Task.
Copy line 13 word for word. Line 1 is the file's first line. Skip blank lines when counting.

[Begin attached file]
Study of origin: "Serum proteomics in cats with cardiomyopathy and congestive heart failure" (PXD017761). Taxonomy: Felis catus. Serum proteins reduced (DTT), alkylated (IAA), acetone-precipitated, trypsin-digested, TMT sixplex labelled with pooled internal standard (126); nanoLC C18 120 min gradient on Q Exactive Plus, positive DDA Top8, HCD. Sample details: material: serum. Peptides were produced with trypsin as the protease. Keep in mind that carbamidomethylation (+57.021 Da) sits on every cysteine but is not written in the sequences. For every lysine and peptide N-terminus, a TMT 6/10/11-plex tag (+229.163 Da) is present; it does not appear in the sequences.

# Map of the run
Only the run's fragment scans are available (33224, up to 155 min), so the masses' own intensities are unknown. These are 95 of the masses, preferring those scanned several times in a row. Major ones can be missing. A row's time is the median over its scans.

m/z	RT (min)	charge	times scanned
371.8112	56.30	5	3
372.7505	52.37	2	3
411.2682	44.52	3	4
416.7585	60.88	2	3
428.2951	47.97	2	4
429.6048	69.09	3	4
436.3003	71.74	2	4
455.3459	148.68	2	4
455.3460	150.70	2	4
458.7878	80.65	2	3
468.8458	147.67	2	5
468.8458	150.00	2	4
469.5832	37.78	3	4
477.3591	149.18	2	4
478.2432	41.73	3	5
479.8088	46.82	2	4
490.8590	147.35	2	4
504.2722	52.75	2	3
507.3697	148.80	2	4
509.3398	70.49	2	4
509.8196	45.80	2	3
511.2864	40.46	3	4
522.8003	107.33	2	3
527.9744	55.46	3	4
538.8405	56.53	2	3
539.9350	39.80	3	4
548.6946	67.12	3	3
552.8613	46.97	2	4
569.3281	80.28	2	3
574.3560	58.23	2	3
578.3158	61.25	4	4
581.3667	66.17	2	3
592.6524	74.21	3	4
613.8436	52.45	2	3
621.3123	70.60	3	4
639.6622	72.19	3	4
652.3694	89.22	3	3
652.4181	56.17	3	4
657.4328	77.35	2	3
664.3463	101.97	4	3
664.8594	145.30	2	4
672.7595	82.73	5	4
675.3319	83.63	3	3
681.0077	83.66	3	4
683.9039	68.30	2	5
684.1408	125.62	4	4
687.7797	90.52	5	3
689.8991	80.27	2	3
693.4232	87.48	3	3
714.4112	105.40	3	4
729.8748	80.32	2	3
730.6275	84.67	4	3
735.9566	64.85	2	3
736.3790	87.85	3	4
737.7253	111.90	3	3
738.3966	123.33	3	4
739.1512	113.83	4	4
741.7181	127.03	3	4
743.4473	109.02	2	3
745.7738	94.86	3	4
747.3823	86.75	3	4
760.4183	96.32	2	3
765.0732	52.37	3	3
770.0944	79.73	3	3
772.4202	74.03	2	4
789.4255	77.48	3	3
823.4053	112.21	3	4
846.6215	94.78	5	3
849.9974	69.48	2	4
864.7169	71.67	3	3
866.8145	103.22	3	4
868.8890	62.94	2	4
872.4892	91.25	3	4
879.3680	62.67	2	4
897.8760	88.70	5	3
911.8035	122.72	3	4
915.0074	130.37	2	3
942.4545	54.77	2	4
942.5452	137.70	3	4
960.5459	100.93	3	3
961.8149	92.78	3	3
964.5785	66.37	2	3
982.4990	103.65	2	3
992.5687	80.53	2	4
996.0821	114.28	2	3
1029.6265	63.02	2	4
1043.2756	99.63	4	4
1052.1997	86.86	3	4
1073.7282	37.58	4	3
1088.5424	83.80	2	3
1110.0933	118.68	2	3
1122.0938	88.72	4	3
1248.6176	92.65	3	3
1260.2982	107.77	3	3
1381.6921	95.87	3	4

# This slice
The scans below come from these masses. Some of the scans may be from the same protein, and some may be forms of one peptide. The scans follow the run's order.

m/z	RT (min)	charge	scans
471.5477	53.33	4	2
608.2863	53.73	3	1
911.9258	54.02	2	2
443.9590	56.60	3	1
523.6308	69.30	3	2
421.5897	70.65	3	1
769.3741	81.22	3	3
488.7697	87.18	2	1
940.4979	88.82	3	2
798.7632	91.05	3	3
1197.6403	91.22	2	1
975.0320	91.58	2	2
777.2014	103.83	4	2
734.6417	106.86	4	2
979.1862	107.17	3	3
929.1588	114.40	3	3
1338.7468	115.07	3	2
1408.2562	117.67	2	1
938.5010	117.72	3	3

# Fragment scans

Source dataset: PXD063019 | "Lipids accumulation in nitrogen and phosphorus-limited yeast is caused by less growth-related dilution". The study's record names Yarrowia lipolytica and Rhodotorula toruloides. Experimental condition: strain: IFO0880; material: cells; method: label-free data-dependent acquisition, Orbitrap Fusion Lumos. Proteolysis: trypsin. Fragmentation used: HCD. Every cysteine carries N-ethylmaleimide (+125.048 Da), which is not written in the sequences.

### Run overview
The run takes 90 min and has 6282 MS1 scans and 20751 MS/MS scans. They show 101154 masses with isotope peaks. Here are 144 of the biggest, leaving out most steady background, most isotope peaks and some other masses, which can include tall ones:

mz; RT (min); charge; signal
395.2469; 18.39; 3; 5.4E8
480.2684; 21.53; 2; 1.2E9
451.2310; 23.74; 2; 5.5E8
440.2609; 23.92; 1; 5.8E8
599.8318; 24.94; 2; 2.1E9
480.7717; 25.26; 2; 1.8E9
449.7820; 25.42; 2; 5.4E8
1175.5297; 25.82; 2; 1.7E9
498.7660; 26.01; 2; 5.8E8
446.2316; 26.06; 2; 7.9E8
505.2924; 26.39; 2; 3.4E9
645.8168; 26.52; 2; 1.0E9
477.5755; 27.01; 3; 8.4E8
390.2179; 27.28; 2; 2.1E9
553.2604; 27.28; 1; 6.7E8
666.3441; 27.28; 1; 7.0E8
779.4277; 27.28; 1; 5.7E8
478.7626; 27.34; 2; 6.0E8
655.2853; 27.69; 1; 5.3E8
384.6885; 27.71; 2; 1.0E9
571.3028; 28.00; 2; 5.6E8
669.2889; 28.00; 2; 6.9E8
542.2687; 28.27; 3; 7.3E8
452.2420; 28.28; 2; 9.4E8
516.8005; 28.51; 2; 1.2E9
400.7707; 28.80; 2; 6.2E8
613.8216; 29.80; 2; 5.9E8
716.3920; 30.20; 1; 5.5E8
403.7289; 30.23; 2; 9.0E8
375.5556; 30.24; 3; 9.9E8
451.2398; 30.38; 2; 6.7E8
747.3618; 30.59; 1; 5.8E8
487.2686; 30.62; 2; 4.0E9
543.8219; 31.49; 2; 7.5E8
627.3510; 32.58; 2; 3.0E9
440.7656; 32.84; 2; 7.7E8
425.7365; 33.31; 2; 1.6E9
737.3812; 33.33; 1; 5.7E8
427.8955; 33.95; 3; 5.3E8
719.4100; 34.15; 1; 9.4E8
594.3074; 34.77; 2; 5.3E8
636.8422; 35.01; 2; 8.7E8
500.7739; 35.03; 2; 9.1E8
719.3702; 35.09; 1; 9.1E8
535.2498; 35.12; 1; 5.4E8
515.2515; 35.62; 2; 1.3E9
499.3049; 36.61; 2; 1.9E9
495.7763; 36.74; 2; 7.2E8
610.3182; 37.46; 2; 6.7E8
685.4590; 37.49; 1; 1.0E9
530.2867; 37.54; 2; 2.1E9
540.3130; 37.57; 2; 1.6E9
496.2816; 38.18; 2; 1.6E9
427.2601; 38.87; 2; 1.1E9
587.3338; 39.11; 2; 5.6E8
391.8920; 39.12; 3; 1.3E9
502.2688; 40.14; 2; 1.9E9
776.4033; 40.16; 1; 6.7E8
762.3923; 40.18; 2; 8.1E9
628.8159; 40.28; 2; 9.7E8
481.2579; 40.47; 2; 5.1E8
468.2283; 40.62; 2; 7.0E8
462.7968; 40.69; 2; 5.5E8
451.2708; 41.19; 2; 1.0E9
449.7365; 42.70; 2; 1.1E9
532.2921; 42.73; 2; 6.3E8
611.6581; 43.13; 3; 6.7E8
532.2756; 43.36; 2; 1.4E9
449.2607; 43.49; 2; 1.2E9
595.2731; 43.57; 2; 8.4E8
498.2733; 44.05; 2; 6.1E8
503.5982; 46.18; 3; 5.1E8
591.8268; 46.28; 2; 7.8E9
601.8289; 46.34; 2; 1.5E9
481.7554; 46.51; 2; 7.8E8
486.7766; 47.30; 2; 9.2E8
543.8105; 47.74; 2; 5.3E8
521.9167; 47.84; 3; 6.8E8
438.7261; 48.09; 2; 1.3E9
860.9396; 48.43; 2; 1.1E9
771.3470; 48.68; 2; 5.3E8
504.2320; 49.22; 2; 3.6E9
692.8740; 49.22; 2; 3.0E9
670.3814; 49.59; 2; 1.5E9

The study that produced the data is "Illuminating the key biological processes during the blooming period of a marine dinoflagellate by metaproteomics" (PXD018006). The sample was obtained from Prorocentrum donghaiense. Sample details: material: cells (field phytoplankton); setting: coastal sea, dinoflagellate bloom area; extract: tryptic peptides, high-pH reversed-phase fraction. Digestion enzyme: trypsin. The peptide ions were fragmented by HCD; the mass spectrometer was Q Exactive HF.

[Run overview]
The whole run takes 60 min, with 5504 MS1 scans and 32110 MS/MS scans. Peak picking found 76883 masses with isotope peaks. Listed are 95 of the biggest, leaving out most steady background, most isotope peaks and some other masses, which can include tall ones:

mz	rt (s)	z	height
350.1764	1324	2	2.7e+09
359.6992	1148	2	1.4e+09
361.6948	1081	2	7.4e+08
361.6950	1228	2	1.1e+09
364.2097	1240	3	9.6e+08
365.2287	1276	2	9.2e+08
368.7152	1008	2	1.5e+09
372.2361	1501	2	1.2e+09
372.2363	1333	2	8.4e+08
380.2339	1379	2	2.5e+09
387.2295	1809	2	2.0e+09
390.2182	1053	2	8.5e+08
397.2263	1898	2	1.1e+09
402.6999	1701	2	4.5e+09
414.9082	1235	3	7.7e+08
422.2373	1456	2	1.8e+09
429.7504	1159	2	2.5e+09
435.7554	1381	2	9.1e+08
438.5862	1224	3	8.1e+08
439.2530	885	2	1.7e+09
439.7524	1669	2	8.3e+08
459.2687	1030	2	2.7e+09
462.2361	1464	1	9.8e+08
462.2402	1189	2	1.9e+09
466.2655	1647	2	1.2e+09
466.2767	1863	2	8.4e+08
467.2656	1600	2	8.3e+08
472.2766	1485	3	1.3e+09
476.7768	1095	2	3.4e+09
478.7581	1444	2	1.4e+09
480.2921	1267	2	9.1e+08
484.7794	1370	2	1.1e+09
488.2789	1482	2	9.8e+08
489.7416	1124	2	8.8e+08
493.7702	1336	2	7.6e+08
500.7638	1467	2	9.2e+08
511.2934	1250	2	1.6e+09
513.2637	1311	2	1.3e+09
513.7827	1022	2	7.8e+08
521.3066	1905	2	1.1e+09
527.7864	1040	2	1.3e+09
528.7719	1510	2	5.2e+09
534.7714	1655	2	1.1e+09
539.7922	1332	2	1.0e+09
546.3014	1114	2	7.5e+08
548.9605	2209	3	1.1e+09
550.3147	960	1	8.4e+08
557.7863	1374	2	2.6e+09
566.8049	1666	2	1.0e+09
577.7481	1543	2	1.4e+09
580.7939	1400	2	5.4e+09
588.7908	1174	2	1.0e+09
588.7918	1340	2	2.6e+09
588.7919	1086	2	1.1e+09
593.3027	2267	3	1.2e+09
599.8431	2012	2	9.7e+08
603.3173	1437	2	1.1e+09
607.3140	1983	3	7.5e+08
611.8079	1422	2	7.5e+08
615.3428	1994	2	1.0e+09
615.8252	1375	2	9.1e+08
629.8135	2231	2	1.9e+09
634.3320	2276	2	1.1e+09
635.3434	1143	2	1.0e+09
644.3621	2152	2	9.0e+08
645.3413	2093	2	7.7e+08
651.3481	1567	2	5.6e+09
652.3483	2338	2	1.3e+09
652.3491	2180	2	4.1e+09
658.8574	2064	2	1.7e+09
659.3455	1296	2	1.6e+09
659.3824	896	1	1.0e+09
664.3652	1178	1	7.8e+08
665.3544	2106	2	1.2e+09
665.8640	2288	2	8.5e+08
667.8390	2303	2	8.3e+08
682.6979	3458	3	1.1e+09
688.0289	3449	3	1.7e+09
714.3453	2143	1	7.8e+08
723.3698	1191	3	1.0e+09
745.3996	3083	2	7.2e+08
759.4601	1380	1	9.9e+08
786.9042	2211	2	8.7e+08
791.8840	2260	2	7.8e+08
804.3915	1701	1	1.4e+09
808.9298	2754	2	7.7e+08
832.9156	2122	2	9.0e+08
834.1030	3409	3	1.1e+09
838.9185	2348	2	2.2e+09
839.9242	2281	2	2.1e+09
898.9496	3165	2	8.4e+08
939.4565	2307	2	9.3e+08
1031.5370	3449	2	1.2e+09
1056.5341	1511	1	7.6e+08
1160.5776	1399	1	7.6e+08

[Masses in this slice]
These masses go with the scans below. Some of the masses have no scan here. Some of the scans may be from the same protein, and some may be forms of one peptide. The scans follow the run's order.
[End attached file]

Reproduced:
455.3460	150.70	2	4